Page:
Tuesday, Nov 13, 2018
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Education

Districts predict dire cuts if levies fail

Big bucks at stake in Perrysburg, Sylvania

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    Among the consequences Perrysburg Superintendent Tom Hosler warned of should the 16-mill levy fail is a halt to the construction of Hull Prairie Intermediate School. He also said 74 to 93 teaching jobs could be cut.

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Editor’s Note: This story has been corrected to show Perrysburg Schools’ plans for the new Hull Prairie Intermediate School if the district’s levy fails Tuesday. District officials plan to finish construction of the school regardless of the levy outcome but will consider using Hull Prairie as an elementary school to replace two existing elementary buildings that would close if the levy fails. If the levy passes, the school will be used as an intermediate school for fifth and sixth graders as originally planned.

Voters in two of the area’s largest suburban school districts — Perrysburg and Sylvania — will vote on levies next week that, if rejected, could bring large cuts to services.

n1hullprairie

Among the consequences Perrysburg Superintendent Tom Hosler warned of should the 16-mill levy fail is a halt to the construction of Hull Prairie Intermediate School. He also said 74 to 93 teaching jobs could be cut.

THE BLADE/ANDY MORRISON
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• Perrysburg Schools has a 16-mill levy renewal on the ballot, which collects $13 million per year. A vote for the levy locks in the amount collected and makes the levy permanent.

Property owners would continue to pay $490 per year per $100,000 of property value.

The levy was first passed in 2004, and the state of Ohio has paid 12.5 percent of the total amount raised by the levy since then. Any changes to the levy’s amount or purpose would forfeit that 12.5 percent state contribution.

If the levy is voted down, Superintendent Tom Hosler said, the district would consider eliminating 74 to 93 teaching jobs, Hull Prairie Intermediate School could become a new elementary school instead of an intermediate school, and the three elementary schools could be consolidated into two buildings. The levy provides 27 percent of the district’s operating budget.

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Sylvania Schools is seeking an additional continuing levy for its general operations and permanent improvement funds.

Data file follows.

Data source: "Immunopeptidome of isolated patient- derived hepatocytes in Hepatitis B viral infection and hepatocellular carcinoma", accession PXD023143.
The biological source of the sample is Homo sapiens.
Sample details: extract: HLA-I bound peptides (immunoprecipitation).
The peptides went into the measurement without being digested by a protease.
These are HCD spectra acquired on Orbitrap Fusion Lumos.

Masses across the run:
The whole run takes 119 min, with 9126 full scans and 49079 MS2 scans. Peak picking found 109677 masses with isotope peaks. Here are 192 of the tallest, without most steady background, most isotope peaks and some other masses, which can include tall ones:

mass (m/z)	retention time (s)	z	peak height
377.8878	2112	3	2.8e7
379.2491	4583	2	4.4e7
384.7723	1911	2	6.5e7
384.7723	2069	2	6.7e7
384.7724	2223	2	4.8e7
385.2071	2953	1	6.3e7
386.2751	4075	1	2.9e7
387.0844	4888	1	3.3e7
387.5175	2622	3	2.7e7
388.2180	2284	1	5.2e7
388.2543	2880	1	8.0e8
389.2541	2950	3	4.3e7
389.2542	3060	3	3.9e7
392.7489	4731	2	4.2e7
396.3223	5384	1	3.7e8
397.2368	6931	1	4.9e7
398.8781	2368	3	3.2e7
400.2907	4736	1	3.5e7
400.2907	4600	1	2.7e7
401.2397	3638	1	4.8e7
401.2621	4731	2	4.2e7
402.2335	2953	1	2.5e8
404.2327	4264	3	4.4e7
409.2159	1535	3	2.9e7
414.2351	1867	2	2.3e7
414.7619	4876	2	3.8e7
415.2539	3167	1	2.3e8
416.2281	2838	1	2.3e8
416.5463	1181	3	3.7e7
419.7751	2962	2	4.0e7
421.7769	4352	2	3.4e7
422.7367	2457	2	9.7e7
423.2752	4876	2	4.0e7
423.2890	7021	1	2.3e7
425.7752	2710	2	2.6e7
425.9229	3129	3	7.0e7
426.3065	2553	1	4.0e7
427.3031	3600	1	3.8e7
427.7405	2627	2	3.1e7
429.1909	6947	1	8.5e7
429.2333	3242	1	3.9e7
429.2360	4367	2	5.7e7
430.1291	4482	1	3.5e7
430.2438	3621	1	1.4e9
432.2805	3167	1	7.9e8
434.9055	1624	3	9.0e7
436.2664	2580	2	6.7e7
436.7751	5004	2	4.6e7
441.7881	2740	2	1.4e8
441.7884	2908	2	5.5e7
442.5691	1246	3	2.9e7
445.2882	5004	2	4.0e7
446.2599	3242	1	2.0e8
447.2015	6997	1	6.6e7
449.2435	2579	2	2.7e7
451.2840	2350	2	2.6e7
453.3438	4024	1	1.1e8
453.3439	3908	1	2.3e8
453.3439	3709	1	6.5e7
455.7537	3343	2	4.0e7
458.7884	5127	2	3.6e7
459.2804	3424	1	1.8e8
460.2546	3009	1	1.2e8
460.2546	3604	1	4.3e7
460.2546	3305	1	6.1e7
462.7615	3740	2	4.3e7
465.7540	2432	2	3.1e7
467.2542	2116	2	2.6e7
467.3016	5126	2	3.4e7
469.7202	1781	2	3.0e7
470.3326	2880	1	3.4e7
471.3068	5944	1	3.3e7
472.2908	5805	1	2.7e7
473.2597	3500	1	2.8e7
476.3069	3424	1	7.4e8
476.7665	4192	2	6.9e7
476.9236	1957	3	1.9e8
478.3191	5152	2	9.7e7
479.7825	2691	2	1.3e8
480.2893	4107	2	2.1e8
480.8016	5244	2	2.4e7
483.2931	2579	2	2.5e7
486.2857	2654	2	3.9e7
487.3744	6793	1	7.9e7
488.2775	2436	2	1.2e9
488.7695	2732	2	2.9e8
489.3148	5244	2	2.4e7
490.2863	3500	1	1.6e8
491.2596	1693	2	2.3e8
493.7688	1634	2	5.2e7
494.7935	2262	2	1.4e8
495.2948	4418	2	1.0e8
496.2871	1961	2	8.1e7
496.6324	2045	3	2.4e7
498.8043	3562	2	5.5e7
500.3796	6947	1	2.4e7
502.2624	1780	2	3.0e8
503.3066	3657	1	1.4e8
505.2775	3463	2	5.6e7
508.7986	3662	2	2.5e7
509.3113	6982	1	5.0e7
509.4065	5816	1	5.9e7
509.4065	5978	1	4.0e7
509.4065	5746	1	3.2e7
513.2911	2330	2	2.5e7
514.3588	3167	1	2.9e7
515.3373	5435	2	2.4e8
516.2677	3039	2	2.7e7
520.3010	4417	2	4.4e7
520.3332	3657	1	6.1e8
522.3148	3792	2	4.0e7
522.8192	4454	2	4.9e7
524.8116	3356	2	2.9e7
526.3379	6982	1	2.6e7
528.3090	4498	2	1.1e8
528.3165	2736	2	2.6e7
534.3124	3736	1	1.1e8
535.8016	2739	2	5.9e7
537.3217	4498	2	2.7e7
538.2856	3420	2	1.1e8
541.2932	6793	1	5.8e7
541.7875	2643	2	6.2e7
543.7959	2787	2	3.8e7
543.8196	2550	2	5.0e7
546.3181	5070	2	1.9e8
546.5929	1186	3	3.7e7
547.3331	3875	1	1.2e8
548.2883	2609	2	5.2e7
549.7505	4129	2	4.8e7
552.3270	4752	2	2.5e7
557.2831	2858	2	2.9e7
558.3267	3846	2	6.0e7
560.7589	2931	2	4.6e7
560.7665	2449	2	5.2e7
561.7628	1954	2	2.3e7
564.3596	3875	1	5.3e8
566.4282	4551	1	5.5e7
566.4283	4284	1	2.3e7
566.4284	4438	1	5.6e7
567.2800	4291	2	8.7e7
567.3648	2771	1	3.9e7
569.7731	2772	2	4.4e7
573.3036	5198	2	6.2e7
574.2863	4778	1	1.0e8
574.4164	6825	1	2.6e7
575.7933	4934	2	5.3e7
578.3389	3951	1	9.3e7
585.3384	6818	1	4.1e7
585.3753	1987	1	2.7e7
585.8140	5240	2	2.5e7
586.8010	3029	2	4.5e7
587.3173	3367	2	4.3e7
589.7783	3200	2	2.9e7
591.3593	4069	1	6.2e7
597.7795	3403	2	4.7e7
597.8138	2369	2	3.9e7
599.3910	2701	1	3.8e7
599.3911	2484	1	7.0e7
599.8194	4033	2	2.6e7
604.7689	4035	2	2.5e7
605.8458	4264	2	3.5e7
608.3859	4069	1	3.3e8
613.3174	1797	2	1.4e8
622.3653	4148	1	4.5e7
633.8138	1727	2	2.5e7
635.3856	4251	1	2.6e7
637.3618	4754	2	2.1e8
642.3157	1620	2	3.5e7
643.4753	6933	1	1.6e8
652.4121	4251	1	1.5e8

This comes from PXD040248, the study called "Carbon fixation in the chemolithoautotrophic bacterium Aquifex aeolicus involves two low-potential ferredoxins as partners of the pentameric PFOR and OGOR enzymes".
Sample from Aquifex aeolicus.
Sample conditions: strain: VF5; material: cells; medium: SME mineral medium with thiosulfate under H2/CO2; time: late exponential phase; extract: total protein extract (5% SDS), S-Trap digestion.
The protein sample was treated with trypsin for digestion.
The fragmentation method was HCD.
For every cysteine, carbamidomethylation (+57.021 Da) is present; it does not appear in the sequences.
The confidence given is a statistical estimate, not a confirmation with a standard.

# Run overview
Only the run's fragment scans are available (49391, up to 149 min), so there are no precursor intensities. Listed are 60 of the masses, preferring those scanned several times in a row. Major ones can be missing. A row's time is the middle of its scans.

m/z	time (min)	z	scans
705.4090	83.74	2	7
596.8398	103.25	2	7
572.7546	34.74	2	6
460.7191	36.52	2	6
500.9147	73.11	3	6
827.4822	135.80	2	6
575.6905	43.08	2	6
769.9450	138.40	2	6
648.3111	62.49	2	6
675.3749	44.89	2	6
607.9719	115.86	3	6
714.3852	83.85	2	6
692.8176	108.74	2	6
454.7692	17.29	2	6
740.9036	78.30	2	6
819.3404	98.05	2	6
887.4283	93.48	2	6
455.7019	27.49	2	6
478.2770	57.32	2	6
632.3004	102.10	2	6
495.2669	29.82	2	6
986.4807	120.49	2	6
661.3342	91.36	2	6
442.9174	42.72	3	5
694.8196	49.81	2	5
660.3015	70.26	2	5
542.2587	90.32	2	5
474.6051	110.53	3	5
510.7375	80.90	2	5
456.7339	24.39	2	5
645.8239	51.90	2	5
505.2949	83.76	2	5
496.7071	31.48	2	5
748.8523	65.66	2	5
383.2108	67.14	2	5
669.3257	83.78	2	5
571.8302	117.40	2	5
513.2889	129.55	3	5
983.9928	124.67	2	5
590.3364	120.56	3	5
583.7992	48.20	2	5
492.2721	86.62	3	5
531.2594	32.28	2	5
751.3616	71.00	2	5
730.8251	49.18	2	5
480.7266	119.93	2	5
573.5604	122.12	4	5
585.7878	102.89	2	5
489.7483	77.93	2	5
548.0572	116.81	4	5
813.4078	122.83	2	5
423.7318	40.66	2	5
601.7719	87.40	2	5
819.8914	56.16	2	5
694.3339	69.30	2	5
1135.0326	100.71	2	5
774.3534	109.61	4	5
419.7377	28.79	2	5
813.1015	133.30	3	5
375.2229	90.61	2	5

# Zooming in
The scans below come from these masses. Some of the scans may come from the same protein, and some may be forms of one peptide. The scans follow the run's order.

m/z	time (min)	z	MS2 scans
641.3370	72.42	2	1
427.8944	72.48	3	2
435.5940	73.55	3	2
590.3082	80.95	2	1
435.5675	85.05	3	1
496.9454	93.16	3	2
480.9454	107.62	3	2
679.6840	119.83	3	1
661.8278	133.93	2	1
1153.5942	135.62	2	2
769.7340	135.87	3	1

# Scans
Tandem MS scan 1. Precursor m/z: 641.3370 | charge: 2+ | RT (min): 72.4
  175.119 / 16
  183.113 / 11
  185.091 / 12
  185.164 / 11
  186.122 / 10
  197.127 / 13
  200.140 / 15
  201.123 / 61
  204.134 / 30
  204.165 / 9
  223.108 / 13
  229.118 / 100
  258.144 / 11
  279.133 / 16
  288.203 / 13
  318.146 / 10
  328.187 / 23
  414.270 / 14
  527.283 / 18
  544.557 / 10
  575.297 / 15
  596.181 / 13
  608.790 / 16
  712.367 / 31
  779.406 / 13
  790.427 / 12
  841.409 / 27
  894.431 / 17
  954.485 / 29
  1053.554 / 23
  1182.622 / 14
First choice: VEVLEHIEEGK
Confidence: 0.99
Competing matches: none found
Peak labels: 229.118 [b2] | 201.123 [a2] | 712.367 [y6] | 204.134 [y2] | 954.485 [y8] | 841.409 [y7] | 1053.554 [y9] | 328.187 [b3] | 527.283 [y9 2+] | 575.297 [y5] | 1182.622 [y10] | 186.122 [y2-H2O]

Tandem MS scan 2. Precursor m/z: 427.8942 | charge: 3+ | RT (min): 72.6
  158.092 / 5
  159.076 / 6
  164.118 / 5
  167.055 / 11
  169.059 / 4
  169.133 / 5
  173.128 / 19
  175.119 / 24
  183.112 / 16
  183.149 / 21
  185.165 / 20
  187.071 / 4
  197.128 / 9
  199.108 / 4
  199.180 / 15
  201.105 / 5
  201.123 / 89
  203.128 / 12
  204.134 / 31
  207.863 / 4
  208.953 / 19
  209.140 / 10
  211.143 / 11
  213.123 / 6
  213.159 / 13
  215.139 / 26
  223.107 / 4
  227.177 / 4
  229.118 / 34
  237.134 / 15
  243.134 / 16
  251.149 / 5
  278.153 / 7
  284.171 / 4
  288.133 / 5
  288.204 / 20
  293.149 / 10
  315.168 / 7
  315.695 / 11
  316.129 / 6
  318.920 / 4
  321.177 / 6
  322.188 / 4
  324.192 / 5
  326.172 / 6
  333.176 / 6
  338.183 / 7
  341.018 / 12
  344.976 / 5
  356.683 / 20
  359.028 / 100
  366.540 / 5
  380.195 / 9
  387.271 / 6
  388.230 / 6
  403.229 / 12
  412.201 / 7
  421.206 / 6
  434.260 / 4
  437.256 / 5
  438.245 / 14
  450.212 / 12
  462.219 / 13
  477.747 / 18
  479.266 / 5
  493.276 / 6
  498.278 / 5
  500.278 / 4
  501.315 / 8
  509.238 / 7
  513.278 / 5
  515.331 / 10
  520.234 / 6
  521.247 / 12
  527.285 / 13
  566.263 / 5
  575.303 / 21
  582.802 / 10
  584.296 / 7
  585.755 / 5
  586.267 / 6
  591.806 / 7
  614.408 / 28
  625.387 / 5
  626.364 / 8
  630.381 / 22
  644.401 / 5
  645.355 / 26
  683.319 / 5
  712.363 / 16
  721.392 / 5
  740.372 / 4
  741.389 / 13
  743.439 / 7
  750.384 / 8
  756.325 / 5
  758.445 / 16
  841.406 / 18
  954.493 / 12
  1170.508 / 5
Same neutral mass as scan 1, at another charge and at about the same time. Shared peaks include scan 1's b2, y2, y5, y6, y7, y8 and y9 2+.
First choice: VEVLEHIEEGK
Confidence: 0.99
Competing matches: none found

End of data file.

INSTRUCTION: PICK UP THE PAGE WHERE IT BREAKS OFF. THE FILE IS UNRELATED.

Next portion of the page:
The 5.7-mill levy would be split, with 4.7 mills going toward the district’s operational fund and 1 mill going toward permanent improvements.

The levy would cost property owners $200 more a year for every $100,000 in property value, and would generate $7.8 million a year.

Superintendent Scott Nelson and other school officials revealed a list of cuts in late September, which would include the elimination of about 40 teaching and 10 staff positions. The cuts would save the district just over $4 million a year.

Other districts are going to the ballot to improve facilities.

Anthony Wayne Schools has a 2.38-mill bond issue on the ballot that would raise $44.2 million if passed.

The issue, which would cost property owners about $84 annually per $100,000 of property value, would fund a replacement for Whitehouse Primary School, which was built in 1932.

The school board would go about placing the issue back on the ballot should it fail, Superintendent Jim Fritz said.

Rossford Schools has a levy and bond issue on the ballot that seeks to raise about $70 million.

If the measure passes, the district would issue about $31.4 million in bonds for constructing and renovating school buildings to allow the district to consolidate into two buildings. A 4.4-mill levy would be collected for paying the debt charges on the bonds. The bonds are repaid over a maximum of 37 years.

The ballot issue would also create a new, continuing 7-mill levy for maintenance.

In total, the issue would cost the owner of a $100,000 home $399 a year in property taxes.

The district expects to save $4.2 million a year in operating expenses, and if the measure passes, the district would likely seek buyers for the two extra campuses.

Fostoria Schools has an 8.1-mill levy renewal on the ballot, which would raise about $1.6 million. A homeowner would continue to pay $283 per $100,000 in property value for the next 10 years.

Four County JVS, which draws students from 22 schools across four counties, has a continuing levy on the ballot for 1 mill. The levy would fund current expenses and cost the owner of a $100,000 home $3.50 a year.

Contact Zack Lemon at: zlemon@theblade.com, 419-724-6282, or on Twitter @zack_lemon.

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